3. Some hair can tick along just fine without protein treatments but many moisturising conditioners routinely include some protein or amino acid as standard e.g glutamic acid, silk protein and wheat protein.

      4. Protein usually aDsorbs to hair( with a D)- this means it sticks to the surface and this is why the treatments are temporary, as much as it can stick to hair, it can also be washed or rubbed off

      – You can read this article if you want more details/science
      http://www.thenaturalhavenbloom.com/2011/08/protein-treatments-coconut-oil-and.html

      On the main topic,hair only takes very little of the protein from a conditioner, even as low as 0.01%. The starting amount of a 1/3 of a cup is a lot! A half teaspoon is very generous and for most people 5-10 drops is sufficient. The dry feeling experience may be because the excess protein forms a film on hair (much like if you put egg white on your skin and allow it to dry OR if you use a treatment like aphogee or komaza and you can then observe how the protein dries and stiffens on the hair). Using a moisturising conditioner as suggested by the first commenter is the way to remedy it

    • She answers that question towards the end by saying that protein treatments would likely be most effective for those who have damaged hair (like heat damage). I would think that even color-treated hair would need protein treatments since coloring hair weakens it…

    • Just like your body needs water. The human body is more than 60 percent water. Blood is 92 percentwater, the brain and muscles are 75 percent water, and bones are about 22 percent water. * A human can survive for a month or more without eating food, but only a week or so without drinking water. Same with hair needing protein.

  3. I’ve been reading that egg protein is basically useless. Supposedly, its because it only forms a weak bond with hair and when water is applied those bonds are broken and the protein ends up getting washed away. So my question is, isn’t it possible to break down the bonds in egg protein to change the size of the molecules? Think of meat, for example, tenderizing a steak is a process that starts the breakdown of protein, also cooking is another form of denaturing protein. I’m wondering if there a process anyone know of that would be the same for eggs, yogurt milk or any larger moleculed proteins. I have digestive enzymes which has protease but I doubt that’s enough to break it down fully, as other enzymes are involved in protein digestion. I’ve been searching everywhere and can’t seem to find an answer. Thanks!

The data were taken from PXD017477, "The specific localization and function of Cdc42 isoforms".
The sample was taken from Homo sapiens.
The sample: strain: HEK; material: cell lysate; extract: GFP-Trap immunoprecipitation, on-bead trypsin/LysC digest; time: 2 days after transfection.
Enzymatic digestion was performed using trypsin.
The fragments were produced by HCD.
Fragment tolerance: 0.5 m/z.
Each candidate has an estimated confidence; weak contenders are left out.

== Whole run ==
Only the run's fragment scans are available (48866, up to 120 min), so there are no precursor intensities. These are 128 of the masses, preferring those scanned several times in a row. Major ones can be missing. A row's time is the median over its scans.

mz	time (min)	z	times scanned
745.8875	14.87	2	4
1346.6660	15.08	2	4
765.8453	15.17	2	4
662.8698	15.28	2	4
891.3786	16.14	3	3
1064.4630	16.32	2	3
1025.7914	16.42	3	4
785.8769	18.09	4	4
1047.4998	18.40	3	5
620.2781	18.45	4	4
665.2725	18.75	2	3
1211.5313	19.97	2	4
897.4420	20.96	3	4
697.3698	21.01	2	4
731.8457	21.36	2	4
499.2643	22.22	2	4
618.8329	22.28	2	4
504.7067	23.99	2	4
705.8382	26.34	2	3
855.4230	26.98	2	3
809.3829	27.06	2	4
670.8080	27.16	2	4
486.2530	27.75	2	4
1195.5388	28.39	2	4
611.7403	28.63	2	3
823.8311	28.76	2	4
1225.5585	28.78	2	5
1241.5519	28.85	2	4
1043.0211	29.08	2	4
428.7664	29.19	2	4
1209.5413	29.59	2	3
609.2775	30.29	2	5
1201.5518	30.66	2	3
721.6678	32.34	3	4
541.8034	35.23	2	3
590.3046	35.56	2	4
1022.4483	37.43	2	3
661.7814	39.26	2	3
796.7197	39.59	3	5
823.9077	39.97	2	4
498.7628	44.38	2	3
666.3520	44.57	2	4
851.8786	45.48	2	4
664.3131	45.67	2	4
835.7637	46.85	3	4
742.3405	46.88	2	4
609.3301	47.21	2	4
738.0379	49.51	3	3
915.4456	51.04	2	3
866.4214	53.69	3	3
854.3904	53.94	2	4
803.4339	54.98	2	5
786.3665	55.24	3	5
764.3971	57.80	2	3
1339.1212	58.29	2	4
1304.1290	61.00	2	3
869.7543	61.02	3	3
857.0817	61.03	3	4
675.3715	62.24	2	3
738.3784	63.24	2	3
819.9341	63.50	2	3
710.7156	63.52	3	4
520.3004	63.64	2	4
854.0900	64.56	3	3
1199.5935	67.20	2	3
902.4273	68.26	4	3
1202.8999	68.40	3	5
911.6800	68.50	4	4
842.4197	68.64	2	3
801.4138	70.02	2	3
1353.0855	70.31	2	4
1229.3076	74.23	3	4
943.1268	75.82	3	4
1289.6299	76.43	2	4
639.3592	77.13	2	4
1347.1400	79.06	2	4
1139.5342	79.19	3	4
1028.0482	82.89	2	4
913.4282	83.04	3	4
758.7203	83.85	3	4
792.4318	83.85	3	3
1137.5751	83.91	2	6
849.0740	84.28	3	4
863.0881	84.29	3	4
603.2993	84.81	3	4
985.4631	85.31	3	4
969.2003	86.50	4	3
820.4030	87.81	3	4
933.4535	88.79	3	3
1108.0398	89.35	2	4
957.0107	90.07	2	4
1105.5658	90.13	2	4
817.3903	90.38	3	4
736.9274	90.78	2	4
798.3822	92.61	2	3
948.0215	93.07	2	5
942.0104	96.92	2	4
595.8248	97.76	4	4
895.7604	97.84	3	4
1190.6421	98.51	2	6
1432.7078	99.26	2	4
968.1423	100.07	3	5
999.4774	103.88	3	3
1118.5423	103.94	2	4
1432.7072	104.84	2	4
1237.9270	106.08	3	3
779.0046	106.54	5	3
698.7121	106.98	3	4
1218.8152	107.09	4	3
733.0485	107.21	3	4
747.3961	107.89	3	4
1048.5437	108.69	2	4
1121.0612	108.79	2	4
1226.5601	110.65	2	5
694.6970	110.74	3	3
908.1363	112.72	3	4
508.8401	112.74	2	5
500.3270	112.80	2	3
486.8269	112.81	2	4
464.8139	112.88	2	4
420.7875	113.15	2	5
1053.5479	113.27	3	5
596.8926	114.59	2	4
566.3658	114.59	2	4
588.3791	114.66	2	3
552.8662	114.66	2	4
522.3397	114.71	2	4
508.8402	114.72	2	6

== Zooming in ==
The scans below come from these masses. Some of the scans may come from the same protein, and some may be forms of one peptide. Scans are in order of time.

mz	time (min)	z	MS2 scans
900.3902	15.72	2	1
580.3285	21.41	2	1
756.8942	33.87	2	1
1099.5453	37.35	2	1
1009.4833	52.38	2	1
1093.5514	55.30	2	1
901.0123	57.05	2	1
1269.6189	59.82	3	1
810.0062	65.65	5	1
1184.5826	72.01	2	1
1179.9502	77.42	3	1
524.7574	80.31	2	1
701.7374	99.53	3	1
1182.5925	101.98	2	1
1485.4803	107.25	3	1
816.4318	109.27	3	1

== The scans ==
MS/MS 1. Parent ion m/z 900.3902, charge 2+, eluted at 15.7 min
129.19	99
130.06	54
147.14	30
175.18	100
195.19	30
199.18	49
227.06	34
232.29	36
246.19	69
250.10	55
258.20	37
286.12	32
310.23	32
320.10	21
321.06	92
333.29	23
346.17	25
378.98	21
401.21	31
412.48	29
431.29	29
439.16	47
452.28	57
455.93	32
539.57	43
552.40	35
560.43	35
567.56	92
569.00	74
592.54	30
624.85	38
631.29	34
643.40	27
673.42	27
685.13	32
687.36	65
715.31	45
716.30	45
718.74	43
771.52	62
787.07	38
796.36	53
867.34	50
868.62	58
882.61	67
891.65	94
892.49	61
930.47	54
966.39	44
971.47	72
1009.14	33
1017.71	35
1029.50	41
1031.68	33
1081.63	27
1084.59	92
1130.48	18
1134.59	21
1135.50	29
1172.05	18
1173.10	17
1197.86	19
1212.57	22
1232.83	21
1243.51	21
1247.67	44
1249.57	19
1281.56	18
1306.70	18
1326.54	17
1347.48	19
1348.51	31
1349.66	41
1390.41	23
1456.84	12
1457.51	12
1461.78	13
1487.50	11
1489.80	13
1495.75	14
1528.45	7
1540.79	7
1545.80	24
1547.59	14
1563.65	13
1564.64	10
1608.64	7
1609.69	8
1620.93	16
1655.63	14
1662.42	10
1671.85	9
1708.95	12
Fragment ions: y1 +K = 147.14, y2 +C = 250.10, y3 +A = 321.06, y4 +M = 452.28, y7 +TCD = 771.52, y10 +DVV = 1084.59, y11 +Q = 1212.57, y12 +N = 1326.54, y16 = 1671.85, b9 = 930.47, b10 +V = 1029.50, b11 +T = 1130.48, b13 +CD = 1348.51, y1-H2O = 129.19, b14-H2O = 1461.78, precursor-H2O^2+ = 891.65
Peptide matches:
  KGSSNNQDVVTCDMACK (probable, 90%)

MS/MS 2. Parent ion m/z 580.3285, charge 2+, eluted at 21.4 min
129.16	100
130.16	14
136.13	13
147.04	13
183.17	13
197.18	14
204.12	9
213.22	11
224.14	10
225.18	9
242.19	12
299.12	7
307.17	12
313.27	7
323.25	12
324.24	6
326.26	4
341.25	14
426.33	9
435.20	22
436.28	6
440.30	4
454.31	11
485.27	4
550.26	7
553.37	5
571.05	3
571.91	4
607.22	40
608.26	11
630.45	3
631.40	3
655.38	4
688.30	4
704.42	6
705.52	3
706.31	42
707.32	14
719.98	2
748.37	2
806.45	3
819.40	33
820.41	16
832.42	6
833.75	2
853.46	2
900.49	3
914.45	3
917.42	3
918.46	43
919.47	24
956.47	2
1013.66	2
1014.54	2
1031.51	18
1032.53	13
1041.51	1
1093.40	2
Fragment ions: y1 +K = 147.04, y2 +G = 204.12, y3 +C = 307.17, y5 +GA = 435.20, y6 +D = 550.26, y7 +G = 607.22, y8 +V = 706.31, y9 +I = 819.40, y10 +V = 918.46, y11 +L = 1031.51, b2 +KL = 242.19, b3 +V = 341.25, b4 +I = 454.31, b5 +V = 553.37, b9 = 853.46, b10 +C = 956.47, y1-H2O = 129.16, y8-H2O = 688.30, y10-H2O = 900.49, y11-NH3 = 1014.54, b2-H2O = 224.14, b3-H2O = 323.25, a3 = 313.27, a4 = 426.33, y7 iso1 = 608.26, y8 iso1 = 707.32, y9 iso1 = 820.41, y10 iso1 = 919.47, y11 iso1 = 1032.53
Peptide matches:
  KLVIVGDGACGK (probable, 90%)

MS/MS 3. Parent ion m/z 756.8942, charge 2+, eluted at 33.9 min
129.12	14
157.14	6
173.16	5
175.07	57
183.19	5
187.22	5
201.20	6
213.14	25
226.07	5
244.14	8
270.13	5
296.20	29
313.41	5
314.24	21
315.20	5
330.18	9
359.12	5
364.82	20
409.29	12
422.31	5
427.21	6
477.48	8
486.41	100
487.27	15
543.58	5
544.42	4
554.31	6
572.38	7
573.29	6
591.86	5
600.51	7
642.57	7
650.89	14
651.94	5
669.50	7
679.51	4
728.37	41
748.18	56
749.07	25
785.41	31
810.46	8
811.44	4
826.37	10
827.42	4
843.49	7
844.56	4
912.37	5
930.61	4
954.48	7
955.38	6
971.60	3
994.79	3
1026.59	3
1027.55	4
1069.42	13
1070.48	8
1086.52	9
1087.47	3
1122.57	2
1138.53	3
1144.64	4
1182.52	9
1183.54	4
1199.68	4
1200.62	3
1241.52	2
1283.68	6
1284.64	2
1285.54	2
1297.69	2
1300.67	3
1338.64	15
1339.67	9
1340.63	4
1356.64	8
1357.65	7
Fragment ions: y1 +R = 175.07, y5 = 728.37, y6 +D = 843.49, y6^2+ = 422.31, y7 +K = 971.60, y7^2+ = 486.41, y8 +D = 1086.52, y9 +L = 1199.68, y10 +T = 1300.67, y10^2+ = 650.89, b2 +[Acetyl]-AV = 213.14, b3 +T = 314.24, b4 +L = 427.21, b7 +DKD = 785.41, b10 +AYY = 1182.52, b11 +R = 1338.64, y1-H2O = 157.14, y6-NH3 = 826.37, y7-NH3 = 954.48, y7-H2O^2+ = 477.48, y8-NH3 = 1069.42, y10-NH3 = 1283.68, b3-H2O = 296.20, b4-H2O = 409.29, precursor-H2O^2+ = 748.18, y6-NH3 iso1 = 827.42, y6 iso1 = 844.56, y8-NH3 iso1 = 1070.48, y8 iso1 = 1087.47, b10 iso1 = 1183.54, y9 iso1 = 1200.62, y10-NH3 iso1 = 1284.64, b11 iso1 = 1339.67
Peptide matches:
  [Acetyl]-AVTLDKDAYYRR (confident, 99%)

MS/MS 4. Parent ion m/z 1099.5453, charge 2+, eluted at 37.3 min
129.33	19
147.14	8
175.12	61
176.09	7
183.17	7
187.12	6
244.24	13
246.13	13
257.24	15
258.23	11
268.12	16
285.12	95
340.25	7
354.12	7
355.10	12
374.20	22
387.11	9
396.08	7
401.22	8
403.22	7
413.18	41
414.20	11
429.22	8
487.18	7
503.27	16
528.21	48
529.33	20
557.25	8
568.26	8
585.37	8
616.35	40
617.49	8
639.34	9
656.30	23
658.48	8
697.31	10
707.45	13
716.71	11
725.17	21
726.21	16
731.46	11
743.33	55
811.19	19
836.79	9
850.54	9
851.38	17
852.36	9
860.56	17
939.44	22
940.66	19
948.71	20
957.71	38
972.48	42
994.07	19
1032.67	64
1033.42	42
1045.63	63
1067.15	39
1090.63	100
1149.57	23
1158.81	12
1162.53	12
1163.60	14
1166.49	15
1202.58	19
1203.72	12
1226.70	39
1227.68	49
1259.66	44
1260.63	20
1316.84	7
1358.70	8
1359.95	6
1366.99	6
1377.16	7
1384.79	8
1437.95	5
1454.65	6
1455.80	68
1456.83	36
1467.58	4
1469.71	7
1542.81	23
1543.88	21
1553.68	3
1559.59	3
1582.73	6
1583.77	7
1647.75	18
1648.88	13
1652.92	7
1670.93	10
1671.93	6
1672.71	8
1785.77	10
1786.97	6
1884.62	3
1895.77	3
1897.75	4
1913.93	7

• This is an interesting prospect, but I would be concerned about adding something to an egg to break down the protein. How would you stop this unknown additive from continuing to break down the protein molecules once they’ve reached sufficient size as to be absorbed by the hair? In other words, once you’ve added this ingredient, how could you be sure it’s safe to put on your hair without it continuing to break down the protein molecules there as well?

    • no the only way for protein to work to the fullest ability for the hair is if it is hydrolyzed. and that has to be done at a scientific level.

  4. How long in between the first and second uses did you wait? My hair is either deprived of protein or dry. I’m going to try the max-hydration method, but I need an alternative as well. A protein treatment is the next step. I have no speakers to listen to the video if she answered it there already.

  5. I was on the bandwagon. I have fine 4b/c hair and expected the protein to help make my fragile strands stronger. I now know I used too much too often. My hair felt like straw. Because I just knew it wasn’t the protein that was damaging my hair, I made excuses that it was something else. Hard water, my blow dryer, or my diet. So now I am nursing my hair back to health. I have to be careful of how and what products I use. Lesson learned. I’m just sorry years of healthy choices have been messed up due to one misused practice.

  6. I used a hydrolyzed protein product the Aphogee “moisturizing” shampoo and now my hair is FRIED!! Straw-like EXTRA DRY and wiry. Protein overload is Killing my hair! Help what do I do to end this suffering. How do I get my hair back to normal. I have 4c hair and I will NEVER use a protein product again, not after this experience.